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City cleans up its act as report finds O'Connell Street to be litter-free


Litter is no longer a problem on certain city streets

Litter is no longer a problem on certain city streets

Litter is no longer a problem on certain city streets

Dublin continues to clean up its act when it comes to littering.

However, there are still problem locations in various parts of the city and country, according to the latest litter league.

Drogheda, Dun Laoghaire, Dungarvan, Longford and last year's winner, Kilkenny are all vying for the title of Ireland's cleanest town, to be revealed later today.

But only Farranree in Cork city was deemed "seriously littered" among the 40 towns and cities surveyed in 2015 by Irish Business Against Litter (Ibal).

The group's latest report revealed huge strides have been made in cleaning up some of our major urban areas.

The report cites improvements across several areas of Dublin.

"What sets Dun Laoghaire and other top ranking towns apart is not just the lack of litter but also the presentation and maintenance of sites.

Some of the very well-presented sites included Eden Recycle Facility, DLR Lexicon and Environs, and the approach routes from Salthill and Glasthule and George's Street Lower.

As regards Swords, the report reads: "The Main Street looked particularly well with abundant flower boxes/baskets adding a splash of colour. In many previous IBAL Anti-Litter surveys Swords Town Park was let down by alcohol-related litter - this time around there was none."

Special praise is also reserved for areas around the airport.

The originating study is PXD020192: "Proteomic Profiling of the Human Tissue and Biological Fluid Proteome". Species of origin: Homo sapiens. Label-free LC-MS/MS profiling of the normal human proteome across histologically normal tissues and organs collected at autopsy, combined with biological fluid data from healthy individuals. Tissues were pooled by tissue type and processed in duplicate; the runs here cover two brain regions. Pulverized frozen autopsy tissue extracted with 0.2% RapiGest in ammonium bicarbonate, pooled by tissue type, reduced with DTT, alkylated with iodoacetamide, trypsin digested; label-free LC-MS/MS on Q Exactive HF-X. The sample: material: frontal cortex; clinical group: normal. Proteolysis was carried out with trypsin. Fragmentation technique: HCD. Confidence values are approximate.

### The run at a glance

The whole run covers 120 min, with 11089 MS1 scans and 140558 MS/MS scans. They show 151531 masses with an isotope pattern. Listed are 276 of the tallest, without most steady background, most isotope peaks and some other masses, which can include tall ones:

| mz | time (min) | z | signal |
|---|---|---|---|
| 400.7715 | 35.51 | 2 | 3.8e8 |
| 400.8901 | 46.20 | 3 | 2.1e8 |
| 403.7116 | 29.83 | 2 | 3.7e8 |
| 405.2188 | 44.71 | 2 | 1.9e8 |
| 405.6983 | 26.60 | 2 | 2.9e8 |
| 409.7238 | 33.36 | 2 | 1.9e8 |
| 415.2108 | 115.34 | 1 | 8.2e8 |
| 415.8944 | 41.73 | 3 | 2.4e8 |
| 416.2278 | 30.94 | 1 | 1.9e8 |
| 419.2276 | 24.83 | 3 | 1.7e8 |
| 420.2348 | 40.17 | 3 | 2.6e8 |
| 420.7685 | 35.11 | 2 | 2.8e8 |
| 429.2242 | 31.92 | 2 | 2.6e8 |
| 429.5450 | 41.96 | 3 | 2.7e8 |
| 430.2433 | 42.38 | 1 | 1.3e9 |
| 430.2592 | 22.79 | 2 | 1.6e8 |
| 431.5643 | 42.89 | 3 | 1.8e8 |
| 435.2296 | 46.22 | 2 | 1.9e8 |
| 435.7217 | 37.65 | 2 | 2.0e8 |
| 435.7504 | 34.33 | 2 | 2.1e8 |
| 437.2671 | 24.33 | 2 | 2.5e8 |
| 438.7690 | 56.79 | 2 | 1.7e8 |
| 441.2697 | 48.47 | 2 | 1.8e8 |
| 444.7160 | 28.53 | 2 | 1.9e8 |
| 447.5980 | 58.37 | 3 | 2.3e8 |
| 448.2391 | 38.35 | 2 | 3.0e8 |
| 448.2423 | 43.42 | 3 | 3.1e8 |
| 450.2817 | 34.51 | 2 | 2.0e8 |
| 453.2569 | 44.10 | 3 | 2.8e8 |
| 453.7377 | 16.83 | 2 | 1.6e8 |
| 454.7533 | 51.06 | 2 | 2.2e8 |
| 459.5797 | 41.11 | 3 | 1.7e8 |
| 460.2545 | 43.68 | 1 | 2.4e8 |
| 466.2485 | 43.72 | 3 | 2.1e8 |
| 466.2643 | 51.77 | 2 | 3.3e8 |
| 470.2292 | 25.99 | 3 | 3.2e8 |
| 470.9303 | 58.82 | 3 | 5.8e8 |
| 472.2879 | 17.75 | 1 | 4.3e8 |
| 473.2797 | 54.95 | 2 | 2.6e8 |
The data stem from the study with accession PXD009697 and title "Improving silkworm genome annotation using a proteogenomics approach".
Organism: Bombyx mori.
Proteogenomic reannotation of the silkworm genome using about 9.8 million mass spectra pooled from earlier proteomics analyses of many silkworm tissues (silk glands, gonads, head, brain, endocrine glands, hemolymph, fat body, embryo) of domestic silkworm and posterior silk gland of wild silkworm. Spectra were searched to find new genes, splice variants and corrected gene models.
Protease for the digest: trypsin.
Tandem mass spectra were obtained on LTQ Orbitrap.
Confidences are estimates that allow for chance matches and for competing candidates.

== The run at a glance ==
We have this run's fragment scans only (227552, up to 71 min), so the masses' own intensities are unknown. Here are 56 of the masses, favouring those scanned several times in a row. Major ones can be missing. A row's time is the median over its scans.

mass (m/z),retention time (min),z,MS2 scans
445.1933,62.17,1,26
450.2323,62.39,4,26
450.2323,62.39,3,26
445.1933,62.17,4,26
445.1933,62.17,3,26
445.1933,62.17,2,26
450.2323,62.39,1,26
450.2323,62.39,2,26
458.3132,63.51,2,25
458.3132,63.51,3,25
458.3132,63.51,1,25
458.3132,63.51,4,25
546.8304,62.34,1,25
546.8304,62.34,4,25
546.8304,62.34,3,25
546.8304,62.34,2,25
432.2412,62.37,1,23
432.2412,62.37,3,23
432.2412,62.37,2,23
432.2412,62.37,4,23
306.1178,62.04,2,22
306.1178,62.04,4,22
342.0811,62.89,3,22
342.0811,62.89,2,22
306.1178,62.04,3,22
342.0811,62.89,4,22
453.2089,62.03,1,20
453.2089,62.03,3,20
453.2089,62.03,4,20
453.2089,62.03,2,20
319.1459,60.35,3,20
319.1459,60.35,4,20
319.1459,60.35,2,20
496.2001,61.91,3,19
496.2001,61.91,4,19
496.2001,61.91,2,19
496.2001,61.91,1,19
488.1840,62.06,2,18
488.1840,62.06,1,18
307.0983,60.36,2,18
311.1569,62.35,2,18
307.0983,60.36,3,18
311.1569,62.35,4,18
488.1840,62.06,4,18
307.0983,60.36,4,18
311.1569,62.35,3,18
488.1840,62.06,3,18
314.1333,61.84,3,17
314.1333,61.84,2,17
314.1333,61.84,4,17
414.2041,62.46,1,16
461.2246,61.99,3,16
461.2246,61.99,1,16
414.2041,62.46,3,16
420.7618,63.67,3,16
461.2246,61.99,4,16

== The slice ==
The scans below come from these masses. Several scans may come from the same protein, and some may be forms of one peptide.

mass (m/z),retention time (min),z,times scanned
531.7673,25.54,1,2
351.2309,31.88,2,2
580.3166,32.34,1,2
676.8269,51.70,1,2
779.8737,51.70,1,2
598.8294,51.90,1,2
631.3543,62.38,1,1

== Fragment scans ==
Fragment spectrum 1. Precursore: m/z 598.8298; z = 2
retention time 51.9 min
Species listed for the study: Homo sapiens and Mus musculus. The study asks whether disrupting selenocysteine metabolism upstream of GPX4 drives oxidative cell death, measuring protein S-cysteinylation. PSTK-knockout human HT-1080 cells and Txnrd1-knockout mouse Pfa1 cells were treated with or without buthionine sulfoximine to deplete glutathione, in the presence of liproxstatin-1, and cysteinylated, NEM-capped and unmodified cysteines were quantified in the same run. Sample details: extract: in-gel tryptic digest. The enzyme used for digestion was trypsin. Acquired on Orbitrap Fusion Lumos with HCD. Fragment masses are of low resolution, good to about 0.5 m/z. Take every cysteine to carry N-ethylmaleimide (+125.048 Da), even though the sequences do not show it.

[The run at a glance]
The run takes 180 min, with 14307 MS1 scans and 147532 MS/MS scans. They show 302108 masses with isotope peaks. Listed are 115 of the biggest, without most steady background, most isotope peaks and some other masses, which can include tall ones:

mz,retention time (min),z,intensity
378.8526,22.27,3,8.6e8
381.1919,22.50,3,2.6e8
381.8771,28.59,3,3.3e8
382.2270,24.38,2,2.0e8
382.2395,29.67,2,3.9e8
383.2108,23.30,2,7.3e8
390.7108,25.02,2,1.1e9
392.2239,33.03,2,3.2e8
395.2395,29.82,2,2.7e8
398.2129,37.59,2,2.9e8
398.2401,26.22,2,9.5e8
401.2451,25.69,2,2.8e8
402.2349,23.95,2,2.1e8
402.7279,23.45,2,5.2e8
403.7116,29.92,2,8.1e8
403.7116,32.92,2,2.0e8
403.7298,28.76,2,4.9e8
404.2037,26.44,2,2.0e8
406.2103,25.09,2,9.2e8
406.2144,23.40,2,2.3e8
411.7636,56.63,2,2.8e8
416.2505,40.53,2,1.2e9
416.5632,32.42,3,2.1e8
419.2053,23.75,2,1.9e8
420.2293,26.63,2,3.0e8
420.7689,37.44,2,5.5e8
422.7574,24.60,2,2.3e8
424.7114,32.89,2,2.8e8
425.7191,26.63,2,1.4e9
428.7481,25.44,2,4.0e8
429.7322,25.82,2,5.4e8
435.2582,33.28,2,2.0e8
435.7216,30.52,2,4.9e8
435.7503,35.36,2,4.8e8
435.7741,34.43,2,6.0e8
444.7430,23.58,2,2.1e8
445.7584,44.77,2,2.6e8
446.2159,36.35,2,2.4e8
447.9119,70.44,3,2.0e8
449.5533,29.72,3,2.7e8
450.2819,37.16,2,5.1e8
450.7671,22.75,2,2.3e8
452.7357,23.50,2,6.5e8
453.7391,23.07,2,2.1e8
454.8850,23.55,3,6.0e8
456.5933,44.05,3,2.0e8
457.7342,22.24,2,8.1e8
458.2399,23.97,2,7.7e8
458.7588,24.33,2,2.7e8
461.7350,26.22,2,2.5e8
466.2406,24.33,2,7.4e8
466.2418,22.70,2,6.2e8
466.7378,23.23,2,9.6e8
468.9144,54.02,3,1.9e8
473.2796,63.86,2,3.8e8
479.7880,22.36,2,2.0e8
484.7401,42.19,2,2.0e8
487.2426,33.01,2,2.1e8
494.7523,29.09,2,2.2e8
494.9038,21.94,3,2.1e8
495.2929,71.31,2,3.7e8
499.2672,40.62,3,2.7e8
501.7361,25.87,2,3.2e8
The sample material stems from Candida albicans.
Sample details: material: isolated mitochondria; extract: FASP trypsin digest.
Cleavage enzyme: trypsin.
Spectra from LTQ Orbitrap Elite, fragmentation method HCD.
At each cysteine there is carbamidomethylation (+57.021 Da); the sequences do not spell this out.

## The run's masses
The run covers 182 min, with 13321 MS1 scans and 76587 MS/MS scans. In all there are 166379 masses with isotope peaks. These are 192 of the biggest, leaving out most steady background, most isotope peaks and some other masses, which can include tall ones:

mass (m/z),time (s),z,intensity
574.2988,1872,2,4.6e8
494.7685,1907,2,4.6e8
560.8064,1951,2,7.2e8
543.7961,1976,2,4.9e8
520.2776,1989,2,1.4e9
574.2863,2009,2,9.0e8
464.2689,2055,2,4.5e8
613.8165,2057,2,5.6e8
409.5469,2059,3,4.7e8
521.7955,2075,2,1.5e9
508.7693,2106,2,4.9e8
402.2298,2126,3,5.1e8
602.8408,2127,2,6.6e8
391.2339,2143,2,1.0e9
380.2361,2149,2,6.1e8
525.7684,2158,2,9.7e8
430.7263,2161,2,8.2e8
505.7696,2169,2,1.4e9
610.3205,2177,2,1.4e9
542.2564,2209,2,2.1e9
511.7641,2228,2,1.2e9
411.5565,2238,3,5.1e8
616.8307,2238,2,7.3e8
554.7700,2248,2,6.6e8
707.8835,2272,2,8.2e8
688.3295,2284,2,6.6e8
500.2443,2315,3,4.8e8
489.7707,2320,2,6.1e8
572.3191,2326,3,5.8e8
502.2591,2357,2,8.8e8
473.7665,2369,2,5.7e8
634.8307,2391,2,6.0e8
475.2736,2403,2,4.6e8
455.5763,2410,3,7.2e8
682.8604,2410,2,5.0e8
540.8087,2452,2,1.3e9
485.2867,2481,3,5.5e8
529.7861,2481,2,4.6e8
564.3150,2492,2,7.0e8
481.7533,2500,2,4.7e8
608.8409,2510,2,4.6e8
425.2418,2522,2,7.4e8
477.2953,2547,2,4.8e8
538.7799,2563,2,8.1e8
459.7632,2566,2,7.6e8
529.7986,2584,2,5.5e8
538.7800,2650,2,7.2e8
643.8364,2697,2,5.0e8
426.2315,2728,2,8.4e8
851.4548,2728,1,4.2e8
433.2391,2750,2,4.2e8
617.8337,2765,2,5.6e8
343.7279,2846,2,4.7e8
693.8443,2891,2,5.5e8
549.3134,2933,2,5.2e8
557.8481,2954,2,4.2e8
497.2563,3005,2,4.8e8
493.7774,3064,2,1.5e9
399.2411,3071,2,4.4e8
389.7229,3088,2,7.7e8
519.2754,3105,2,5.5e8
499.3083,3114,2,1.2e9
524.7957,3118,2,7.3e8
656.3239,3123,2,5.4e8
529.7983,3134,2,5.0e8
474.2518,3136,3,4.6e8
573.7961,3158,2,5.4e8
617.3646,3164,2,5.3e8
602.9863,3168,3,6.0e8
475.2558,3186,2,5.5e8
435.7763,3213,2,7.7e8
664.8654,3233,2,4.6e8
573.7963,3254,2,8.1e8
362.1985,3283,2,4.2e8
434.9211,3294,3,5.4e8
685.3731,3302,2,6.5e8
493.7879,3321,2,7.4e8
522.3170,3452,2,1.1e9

"There was a huge improvement at the Dublin Airport Environs sites.

"Given their visibility to visitors to Ireland, these roads need to be maintained to this standard all the time. The overall presentation of the roads surrounding Dublin Airport were much fresher in appearance."

Meanwhile, Dublin City has bounced back somewhat after a disappointing result in the previous survey.

"It was pleasing to note that O'Connell Street and Grafton Street were once again litter-free - Dublin City Council needs to ensure these key areas of the city are clean all year round," the report states.

"D'Olier Street and College Green were moderately littered, while St Mary's Place and Hendrick Lane were litter blackspots. A noticeable feature throughout Dublin City is the increased number of dog fouling notices."

Dublin's North Inner City is also said to have improved but more work is needed.


"The improvement earlier this year has been maintained, but the North Inner City remains well short of Clean to European Norms status.

"The number of heavily-littered sites has been reduced further, which is promising, with Gardiner Street Business Park and Rutland Street Lower the only litter blackspots.

"With more effort the many moderately littered sites could become litter-free," it adds.